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Capt. Calvin D. Cowles , 23d U. S. Infantry, Major George B. Davis , U. S. Army, Leslie J. Perry, Joseph W. Kirkley, The Official Military Atlas of the Civil War 1 1 Browse Search
Comte de Paris, History of the Civil War in America. Vol. 1. (ed. Henry Coppee , LL.D.) 1 1 Browse Search
The Daily Dispatch: September 16, 1861., [Electronic resource] 1 1 Browse Search
The Daily Dispatch: March 18, 1862., [Electronic resource] 1 1 Browse Search
The Daily Dispatch: June 2, 1862., [Electronic resource] 1 1 Browse Search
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Benson J. Lossing, Pictorial Field Book of the Civil War. Volume 2., Chapter 3: military operations in Missouri and Kentucky. (search)
this, I desire to ask your attention to the position of affairs in Kentucky. As the rebel troops, driven out of Missouri, had invaded Kentucky in considerable force, and by occupying Union City, Hickman, and Columbus, were preparing to seize Paducah and Cairo, I judged it impossible, without losing important advantages, to defer any longer a forward movement. For this purpose I have drawn from the Missouri side a part of the force stationed at Bird's Point, Cairo. and Cape Girardeau, to Fort Holt and Paducah, of which places we have taken possession. As the rebel forces outnumber ours, and the counties of Kentucky, between the Mississippi and Tennessee Rivers, as well as those along the Cumberland, are strongly Secessionist, it becomes imperatively necessary to have the co-operation of the Union forces under Generals Anderson and Nelson, as well as those already encamped opposite Louisville, under Colonel Rousseau. I have re-enforced, yesterday, Paducah with two regiments, and wi
Admiral David D. Porter, The Naval History of the Civil War., Chapter 14: battle and capture of Fort Henry by the Navy. (search)
ow clearly demonstrated that the naval vessels on the Western rivers could sustain the fire of the heaviest batteries, notwithstanding the high authority to the contrary. To give an idea of some of the dreadful scenes to which our gun-boats were liable, we insert an interesting letter written after the battle of Fort Henry, by James Laning, the Second Master of the Essex, in which he thus describes the engagement: On February 1st, 1862, the iron-clad gun-boat Essex, whilst lying off Fort Holt, received orders from Flag-officer A. H. Foote, commanding the Western flotilla, to proceed up the Tennessee River, and anchor some five miles below Fort Henry, blockading the river at that point. The ironclads Carondelet, Commander Henry Walke; the Cincinnati, Commander Stembel, and the St. Louis, Lieutenant Commanding Leonard Paulding, were completed and put into commission a few days previous, making, with the Essex, four iron-clads, besides the wooden gun-boats Taylor, Lexington and C
5,000 well-armed infantry to Washington without a moment's delay. Gen. Robert Anderson, commanding in Kentucky, was also calling urgently on Gen. Fremont, his immediate superior, for reenforcements to save Louisville, then threatened by the Rebels, who were rapidly annexing Kentucky. Gen. Fremont had at that time scattered over his entire department, and confronted at nearly every point by formidable and often superior numbers of Rebels, a total of 55,693 men; whereof over 11,000 occupied Fort Holt and Paducah, Ky., warding off the menaced advance of the Rebels in force on Cairo and St. Louis; some 10,000 more held Cairo and important points in its vicinity; while Gen. Pope, in North Missouri, had 5,500; Gen. Davis, at Jefferson City, 9,600, and there were 4,700 at Rolla, and 3,000 at Ironton; leaving less than 7,000 at St. Louis. Gen. Lane, on the frontier of Kansas, had 2,200; and these, with a good part of Pope's command under Gen. Sturgis, and a large proportion of Davis's at Je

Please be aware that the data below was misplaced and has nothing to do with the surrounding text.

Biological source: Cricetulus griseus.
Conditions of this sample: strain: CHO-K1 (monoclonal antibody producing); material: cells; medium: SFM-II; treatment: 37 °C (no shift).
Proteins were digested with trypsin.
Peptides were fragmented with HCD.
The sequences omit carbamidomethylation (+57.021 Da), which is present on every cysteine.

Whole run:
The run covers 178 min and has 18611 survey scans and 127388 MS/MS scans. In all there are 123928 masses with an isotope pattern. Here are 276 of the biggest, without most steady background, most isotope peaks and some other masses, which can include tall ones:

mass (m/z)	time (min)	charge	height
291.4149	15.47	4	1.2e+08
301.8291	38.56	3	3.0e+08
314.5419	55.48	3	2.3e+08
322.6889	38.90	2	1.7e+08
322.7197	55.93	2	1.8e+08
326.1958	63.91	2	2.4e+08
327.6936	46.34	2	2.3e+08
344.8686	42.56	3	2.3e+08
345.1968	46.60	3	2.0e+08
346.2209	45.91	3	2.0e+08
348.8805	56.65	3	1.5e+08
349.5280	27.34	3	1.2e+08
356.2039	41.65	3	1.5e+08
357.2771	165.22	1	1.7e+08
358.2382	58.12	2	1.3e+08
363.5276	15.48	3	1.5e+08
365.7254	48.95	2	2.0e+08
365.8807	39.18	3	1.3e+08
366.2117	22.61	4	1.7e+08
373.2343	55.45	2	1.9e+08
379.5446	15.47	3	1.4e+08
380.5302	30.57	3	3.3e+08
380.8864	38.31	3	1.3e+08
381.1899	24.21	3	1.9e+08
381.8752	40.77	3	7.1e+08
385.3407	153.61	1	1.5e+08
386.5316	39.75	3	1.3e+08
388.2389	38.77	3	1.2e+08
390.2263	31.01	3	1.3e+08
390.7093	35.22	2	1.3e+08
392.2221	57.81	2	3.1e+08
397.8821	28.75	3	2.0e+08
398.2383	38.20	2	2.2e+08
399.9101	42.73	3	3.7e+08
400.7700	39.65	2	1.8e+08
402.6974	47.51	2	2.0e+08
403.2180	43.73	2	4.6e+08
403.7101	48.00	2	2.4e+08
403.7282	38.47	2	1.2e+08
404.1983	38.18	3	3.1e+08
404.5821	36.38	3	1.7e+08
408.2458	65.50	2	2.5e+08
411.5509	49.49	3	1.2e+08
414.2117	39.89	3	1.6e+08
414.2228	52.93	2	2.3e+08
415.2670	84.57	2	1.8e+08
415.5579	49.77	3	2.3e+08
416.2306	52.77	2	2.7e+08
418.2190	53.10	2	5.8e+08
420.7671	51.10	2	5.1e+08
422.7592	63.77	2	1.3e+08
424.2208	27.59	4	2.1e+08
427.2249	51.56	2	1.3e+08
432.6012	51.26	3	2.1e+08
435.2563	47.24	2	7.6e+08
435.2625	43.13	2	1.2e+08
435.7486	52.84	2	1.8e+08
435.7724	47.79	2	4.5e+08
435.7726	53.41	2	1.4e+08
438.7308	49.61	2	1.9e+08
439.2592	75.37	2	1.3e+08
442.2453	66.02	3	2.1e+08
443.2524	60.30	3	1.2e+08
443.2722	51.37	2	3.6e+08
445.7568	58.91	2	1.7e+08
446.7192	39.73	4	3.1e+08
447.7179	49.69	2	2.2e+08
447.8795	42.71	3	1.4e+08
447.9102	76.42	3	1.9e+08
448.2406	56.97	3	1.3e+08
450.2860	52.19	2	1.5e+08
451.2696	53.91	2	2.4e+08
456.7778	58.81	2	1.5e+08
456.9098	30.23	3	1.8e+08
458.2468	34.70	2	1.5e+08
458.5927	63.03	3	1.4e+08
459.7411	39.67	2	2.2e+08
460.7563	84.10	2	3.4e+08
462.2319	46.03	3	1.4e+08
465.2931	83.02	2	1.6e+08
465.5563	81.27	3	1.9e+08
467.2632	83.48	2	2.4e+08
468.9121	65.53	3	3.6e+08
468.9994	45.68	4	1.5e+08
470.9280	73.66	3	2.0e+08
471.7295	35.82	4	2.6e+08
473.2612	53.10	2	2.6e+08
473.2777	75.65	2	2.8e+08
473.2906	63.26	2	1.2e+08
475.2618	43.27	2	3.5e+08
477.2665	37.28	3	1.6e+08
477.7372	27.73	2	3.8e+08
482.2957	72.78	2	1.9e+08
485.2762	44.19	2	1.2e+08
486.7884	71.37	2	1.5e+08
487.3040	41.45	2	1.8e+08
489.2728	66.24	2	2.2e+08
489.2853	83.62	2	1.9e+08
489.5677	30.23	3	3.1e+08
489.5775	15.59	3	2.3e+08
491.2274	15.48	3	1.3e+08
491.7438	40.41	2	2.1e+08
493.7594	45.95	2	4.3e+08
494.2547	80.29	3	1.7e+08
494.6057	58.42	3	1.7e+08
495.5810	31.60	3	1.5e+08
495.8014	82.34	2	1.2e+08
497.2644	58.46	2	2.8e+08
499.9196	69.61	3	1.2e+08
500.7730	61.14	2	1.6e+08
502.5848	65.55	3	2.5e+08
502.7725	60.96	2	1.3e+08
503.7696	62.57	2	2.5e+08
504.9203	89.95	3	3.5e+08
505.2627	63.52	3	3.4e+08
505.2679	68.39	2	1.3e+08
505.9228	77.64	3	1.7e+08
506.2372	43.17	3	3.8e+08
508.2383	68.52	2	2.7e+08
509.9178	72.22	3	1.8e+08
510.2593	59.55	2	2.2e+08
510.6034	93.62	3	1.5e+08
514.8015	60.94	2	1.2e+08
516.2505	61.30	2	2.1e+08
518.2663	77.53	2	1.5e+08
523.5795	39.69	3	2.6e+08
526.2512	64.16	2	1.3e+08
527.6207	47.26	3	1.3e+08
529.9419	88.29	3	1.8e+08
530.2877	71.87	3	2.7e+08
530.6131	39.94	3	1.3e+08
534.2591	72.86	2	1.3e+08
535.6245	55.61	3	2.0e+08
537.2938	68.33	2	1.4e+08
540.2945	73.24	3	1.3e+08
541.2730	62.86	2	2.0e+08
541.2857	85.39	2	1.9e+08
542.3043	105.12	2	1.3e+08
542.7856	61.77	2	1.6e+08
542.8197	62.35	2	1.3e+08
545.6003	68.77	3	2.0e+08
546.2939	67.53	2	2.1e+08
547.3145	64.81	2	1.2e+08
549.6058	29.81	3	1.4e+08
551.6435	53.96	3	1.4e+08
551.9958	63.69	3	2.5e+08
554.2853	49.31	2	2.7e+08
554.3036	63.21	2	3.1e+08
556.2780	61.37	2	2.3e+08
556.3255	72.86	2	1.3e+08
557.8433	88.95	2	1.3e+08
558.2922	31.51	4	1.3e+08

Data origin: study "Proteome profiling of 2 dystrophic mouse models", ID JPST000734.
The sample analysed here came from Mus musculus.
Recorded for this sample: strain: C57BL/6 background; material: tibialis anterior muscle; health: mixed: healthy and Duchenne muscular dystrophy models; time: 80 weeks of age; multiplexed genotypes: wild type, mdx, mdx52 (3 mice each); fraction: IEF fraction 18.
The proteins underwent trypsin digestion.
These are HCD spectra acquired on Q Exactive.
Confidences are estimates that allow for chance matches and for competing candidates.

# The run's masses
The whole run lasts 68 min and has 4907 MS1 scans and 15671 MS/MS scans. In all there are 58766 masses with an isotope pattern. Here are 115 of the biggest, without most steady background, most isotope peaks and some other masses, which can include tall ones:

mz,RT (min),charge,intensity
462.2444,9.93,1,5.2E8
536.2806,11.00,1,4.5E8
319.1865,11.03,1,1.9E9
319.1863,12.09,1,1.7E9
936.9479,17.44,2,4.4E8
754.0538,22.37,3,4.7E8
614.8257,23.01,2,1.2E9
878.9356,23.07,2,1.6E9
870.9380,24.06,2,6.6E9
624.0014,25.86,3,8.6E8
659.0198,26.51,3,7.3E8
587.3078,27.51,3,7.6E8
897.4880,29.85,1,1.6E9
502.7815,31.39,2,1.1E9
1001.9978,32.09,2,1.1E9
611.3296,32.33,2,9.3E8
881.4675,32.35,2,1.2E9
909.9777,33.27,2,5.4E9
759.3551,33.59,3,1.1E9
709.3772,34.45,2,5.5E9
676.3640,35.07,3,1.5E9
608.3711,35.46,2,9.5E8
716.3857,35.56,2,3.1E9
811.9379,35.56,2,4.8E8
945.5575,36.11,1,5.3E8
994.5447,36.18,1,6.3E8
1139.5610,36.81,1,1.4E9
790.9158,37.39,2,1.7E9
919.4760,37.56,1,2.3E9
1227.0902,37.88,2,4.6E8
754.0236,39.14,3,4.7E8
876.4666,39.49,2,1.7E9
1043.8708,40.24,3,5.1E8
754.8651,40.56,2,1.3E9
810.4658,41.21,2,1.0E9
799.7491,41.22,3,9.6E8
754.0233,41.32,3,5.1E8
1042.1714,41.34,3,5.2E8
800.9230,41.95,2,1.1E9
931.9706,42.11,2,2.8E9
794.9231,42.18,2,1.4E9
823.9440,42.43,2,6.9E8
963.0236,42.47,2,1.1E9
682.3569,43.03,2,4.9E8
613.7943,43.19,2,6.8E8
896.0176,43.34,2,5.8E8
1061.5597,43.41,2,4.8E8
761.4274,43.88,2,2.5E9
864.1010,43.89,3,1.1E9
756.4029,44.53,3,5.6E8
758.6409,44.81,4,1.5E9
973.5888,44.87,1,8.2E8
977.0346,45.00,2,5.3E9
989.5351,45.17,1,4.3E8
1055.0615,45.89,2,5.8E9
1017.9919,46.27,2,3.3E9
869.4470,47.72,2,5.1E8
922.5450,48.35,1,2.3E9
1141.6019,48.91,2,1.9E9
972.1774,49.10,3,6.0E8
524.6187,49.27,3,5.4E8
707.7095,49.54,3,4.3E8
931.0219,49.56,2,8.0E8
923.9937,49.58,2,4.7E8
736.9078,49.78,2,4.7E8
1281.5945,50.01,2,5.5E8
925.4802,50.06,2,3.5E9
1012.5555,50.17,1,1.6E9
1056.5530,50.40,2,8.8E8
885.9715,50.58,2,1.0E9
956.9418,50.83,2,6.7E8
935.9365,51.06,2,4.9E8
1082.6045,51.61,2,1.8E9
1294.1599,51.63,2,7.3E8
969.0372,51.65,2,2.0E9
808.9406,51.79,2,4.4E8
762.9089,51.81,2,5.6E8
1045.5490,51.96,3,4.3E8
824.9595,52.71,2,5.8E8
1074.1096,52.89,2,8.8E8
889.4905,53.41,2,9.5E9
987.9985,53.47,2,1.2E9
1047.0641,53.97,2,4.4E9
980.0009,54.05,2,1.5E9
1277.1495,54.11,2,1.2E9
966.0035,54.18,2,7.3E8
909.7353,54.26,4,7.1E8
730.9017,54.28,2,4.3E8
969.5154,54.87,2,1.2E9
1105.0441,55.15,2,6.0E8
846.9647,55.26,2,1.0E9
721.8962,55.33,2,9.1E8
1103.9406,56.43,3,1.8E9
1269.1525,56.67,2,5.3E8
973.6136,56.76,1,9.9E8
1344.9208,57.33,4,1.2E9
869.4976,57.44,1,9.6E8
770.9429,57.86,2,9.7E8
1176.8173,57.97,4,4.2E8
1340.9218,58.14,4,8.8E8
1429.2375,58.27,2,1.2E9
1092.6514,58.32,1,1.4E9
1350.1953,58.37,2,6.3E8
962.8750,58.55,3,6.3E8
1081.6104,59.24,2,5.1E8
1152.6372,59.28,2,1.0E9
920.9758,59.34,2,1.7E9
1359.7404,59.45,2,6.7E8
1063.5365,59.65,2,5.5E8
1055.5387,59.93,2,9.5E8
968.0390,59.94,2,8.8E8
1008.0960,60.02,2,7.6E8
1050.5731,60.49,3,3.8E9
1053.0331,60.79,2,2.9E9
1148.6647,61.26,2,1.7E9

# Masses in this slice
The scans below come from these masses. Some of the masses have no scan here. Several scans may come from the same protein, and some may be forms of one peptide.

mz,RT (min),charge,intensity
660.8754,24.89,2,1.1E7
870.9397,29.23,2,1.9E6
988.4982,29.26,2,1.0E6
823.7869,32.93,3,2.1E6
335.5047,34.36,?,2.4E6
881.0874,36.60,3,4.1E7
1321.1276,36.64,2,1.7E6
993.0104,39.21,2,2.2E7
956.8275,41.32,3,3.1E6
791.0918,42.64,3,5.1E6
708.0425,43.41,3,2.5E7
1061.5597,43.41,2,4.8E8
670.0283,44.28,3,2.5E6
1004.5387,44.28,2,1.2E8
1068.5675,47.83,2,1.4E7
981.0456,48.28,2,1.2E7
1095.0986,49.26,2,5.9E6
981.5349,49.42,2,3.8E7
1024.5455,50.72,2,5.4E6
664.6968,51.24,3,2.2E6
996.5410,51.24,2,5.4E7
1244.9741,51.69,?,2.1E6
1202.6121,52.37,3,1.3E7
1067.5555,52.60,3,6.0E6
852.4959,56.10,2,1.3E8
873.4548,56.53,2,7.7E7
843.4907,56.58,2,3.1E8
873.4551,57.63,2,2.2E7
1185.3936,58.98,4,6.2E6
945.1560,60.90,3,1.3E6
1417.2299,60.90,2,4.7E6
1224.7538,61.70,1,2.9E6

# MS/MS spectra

s companies of cavalry, attached to regiments; Schwartz's cavalry company, attached to my brigade, and five companies of Col. T. Lyle Dickey's Fourth regiment of cavalry, numbering of infantry, three thousand nine hundred and ninety-two, of cavalry one thousand and sixty-one, and of artillery one hundred and thirty-nine, rank and file, all under my command, and all Illinois volunteers, except Schwartz's battery of light artillery. The cavalry, which had crossed the river and encamped at Fort Holt, on the morning of the ninth, marched on the morning of the tenth to Fort Jefferson, Capt. Stewart with his company being in the advance. On arriving he determined to take in custody all persons found in that place, and immediately sent forward pickets to guard the pass at Elliott's Mills and other approaches from Columbus. The remainder of the forces, conveyed by transports, arrived at Fort Jefferson on the same day, tenth,) and encamped awaiting further orders. On the eleventh I o
ck muskets, rifles and shot-guns of almost every known style. Great quantities of cartridges were found made up; for use in their smooth-bore guns, containing three buck-shot and a bullet each. In the magazine of the Fort were stored a large quantity of powder and ammunition of all kinds. Everything was prepared for a vigorous resistance, and had it been attempted, I have no doubt that it would have proved more difficult of capture than all the fortifications of Cairo, Bird's Point, and Fort Holt combined. Perhaps the point which struck us most forcibly with surprise, after entering the works, was the enormous extent of the plan which had been proposed and partially carried out in the fortifications. As I before stated, the exterior line of breastworks, with their ditches and abattis, enclose at least a square mile. One single line of rifle-pits extends nearly a mile and a half. And this is only one of three lines of defence which were to be overcome before the Fort itself co